02 June 2014
Jobs, the environment, and resposibility to adapt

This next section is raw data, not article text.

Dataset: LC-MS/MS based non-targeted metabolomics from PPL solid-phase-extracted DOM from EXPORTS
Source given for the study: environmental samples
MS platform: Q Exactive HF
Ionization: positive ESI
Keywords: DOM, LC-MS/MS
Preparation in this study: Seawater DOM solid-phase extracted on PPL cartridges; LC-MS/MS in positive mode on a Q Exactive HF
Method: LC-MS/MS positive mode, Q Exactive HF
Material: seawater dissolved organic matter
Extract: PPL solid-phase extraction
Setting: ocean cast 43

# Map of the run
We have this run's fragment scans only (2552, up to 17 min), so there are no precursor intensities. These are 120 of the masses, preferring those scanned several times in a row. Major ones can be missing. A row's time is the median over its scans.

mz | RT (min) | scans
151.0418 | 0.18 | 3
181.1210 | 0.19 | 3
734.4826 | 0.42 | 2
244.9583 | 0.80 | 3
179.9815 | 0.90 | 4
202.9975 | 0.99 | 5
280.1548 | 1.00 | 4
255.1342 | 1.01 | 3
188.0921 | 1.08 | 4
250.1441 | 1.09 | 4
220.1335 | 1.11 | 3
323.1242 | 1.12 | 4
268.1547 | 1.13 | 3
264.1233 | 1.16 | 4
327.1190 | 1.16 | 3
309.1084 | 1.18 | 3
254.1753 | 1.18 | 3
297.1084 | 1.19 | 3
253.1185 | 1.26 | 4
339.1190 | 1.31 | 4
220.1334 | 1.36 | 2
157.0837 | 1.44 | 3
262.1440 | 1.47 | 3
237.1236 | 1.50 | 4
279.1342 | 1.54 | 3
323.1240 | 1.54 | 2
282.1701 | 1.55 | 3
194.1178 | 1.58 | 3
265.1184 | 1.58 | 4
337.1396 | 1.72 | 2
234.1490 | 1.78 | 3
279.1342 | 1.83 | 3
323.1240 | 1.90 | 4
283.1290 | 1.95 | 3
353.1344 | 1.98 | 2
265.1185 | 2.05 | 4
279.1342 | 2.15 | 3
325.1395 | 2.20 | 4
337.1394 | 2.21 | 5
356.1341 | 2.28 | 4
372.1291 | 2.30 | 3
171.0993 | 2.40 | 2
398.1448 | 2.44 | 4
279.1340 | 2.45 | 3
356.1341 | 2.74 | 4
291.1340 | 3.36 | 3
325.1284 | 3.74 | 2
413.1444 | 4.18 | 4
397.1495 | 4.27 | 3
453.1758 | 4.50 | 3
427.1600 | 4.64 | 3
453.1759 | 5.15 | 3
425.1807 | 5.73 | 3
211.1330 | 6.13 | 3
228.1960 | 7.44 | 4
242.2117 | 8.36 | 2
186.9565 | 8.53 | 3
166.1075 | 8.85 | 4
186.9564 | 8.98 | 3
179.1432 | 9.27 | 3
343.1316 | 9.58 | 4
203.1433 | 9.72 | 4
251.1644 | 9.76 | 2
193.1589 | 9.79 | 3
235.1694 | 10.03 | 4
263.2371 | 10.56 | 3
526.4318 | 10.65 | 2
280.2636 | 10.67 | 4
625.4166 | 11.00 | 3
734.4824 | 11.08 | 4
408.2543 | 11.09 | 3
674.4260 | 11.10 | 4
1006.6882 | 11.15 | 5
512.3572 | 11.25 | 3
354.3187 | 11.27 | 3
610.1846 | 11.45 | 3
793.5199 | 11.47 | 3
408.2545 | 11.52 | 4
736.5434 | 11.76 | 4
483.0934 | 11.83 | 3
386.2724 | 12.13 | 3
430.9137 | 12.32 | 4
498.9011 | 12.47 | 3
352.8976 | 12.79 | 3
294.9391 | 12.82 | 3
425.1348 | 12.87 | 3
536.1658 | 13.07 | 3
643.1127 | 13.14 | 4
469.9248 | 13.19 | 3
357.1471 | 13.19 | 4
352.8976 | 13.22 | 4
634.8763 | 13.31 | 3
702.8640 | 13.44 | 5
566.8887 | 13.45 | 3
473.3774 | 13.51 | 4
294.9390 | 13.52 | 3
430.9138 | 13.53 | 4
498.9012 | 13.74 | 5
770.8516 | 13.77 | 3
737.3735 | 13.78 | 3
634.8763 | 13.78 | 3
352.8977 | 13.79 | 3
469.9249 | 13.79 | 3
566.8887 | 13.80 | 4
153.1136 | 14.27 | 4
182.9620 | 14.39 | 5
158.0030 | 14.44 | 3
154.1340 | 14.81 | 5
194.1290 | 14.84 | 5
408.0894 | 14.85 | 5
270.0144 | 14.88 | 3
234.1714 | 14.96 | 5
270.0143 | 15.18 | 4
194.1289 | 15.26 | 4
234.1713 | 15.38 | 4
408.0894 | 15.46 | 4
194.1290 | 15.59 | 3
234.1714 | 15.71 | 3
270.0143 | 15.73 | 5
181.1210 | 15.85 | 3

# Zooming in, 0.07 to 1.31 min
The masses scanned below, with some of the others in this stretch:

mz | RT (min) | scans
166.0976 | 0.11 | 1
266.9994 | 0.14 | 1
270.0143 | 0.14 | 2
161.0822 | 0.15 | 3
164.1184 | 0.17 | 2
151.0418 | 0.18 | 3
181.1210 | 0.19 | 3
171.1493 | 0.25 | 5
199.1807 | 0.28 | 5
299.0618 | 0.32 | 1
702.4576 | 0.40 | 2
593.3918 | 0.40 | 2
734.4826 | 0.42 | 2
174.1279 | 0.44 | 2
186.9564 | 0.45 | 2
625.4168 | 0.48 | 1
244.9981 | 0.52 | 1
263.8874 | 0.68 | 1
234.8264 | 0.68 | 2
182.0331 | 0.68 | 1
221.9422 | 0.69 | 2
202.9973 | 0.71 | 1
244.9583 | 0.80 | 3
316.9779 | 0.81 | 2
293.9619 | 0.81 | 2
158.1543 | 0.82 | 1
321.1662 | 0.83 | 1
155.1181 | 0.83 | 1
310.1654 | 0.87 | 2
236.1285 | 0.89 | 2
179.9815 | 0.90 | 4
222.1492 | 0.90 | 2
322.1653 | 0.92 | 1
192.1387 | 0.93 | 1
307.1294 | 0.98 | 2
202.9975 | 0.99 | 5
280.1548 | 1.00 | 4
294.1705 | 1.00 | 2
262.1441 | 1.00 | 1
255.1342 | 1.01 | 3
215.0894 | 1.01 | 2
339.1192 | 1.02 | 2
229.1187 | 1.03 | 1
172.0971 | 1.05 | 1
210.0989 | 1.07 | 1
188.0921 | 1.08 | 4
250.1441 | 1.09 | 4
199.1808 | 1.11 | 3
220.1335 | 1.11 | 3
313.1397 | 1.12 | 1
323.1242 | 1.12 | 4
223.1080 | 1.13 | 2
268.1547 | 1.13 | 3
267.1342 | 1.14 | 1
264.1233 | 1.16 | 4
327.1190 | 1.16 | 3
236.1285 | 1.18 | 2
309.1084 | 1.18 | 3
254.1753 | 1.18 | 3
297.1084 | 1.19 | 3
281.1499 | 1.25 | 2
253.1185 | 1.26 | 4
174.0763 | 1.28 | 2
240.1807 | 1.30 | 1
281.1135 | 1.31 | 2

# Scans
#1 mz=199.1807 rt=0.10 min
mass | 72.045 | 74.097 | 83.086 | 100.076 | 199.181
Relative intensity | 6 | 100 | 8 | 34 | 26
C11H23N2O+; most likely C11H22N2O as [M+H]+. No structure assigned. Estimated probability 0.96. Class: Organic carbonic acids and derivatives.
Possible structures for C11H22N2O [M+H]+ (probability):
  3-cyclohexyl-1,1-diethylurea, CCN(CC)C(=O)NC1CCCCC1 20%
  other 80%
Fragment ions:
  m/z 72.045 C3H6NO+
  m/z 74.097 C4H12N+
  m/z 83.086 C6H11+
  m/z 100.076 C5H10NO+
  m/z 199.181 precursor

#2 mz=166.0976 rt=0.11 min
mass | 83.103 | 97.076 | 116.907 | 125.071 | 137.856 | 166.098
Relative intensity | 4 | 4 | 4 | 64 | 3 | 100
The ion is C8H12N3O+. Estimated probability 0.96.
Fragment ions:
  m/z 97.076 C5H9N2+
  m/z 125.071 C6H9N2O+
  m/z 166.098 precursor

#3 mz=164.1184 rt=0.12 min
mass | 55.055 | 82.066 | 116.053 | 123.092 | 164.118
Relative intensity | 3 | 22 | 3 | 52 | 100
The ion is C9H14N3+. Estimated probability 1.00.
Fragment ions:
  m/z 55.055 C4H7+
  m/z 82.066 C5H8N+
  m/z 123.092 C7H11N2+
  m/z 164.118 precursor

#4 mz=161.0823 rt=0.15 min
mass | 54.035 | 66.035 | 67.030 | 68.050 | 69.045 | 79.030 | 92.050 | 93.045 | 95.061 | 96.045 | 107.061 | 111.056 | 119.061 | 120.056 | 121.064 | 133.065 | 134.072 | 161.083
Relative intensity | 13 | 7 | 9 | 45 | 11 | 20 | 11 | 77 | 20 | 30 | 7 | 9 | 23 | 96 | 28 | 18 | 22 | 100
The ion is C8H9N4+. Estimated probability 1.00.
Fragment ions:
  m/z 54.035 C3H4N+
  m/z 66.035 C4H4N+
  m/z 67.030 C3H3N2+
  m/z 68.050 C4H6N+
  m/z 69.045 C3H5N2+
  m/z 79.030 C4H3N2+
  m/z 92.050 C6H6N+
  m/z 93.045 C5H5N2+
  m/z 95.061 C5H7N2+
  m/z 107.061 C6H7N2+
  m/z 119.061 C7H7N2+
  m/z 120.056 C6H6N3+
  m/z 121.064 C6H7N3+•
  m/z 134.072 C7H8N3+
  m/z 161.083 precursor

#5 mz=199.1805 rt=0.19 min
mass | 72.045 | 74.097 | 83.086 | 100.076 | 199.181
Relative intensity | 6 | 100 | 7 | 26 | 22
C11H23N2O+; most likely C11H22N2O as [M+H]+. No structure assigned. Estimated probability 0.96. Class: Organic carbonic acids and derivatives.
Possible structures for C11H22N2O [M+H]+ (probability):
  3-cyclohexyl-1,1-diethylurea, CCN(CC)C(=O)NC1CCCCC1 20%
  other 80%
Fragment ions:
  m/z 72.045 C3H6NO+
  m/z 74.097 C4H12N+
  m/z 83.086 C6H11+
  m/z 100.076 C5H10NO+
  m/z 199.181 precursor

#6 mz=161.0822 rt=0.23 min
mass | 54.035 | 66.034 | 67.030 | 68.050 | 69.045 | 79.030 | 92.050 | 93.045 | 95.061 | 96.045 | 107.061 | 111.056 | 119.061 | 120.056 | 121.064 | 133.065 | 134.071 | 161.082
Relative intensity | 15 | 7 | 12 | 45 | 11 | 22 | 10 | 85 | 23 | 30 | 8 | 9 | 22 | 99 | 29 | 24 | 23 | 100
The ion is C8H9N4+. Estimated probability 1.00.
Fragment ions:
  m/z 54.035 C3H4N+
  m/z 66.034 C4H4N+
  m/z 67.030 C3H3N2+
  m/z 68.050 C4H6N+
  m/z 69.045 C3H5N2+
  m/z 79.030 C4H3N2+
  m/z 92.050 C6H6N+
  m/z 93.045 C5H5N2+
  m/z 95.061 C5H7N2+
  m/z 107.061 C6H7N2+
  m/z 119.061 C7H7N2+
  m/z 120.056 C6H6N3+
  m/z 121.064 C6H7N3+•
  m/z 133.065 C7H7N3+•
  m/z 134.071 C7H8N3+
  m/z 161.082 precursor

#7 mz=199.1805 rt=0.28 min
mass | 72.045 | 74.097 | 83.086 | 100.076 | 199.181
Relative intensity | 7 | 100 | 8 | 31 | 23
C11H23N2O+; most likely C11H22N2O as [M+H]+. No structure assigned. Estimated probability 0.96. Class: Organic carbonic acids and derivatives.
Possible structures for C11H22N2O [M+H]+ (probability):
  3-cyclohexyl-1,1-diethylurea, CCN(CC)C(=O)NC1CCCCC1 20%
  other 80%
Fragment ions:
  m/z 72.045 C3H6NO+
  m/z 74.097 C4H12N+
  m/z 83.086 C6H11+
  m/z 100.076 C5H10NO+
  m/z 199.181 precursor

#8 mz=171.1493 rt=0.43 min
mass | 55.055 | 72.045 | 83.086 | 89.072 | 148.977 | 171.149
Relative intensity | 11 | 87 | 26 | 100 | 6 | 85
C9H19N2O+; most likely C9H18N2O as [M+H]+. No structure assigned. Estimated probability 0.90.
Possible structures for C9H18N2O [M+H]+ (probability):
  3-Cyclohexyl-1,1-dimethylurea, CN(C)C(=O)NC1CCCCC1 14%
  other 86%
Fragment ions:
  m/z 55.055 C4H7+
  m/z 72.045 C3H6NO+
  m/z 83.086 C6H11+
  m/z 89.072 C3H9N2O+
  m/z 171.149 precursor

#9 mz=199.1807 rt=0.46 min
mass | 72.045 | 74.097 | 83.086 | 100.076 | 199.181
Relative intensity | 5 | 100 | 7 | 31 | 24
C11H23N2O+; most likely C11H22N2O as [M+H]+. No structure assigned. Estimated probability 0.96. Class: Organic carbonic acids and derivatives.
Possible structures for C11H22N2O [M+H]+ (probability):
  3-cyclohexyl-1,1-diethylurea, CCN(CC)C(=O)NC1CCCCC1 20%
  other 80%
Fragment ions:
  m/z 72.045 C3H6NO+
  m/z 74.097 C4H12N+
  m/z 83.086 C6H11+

New federal rules designed to reduce carbon emissions over a 16-year period are predictably being criticized as job-killers, and not only by predictable Republicans but also by Democratic candidates in coal states who fear that the new policy will be a personal job-killer for them. Of course, you can also find environmentalists to complain that the new rules still aren't adequate to the climate crisis, but it isn't part of an activist's job to be satisfied. In any event, the activist and the candidate have different interests to calculate, the employer and employee others still. How do we sort out all their contradictory claims on government? Two observations might guide us. First, the survival of the environment, objectively speaking, shouldn't be subject to votes if we understand its survival as a fundamental imperative of government. This point is negatively conceded by those who oppose regulation by denying a crisis. Life is not to be sacrificed to "freedom;" government exists in the first place to regulate freedom for the sake of life, if government is anything but the rule of one clique or class over others. Are jobs not to be sacrificed? The self-styled pro-business party tells us so. They mean that government is not to sacrifice private-sector jobs for any so-called public purpose. Business itself, of course, may sacrifice jobs for any reason it pleases, and if anyone protests business blames government. Let's agree that, in the present theoretical case, someone -- public or private sector -- should take responsibility for retraining and finding new work for anyone who might be unemployed by the new regulations. It would be more than many private employers do when they decide that jobs must be sacrificed to the bottom line. When that happens, the unemployed are told that they must adapt in order to compete in the global economy. Their economics obliges us to adapt to people's ambitions, but denies any imperative to adapt to climate change until a way can be found to do it profitably. Until then they deny the need to adapt -- but nature isn't subject to a vote, and for all the big talk about a natural right to do business, nature isn't likely to respect it in the long run. Why should we?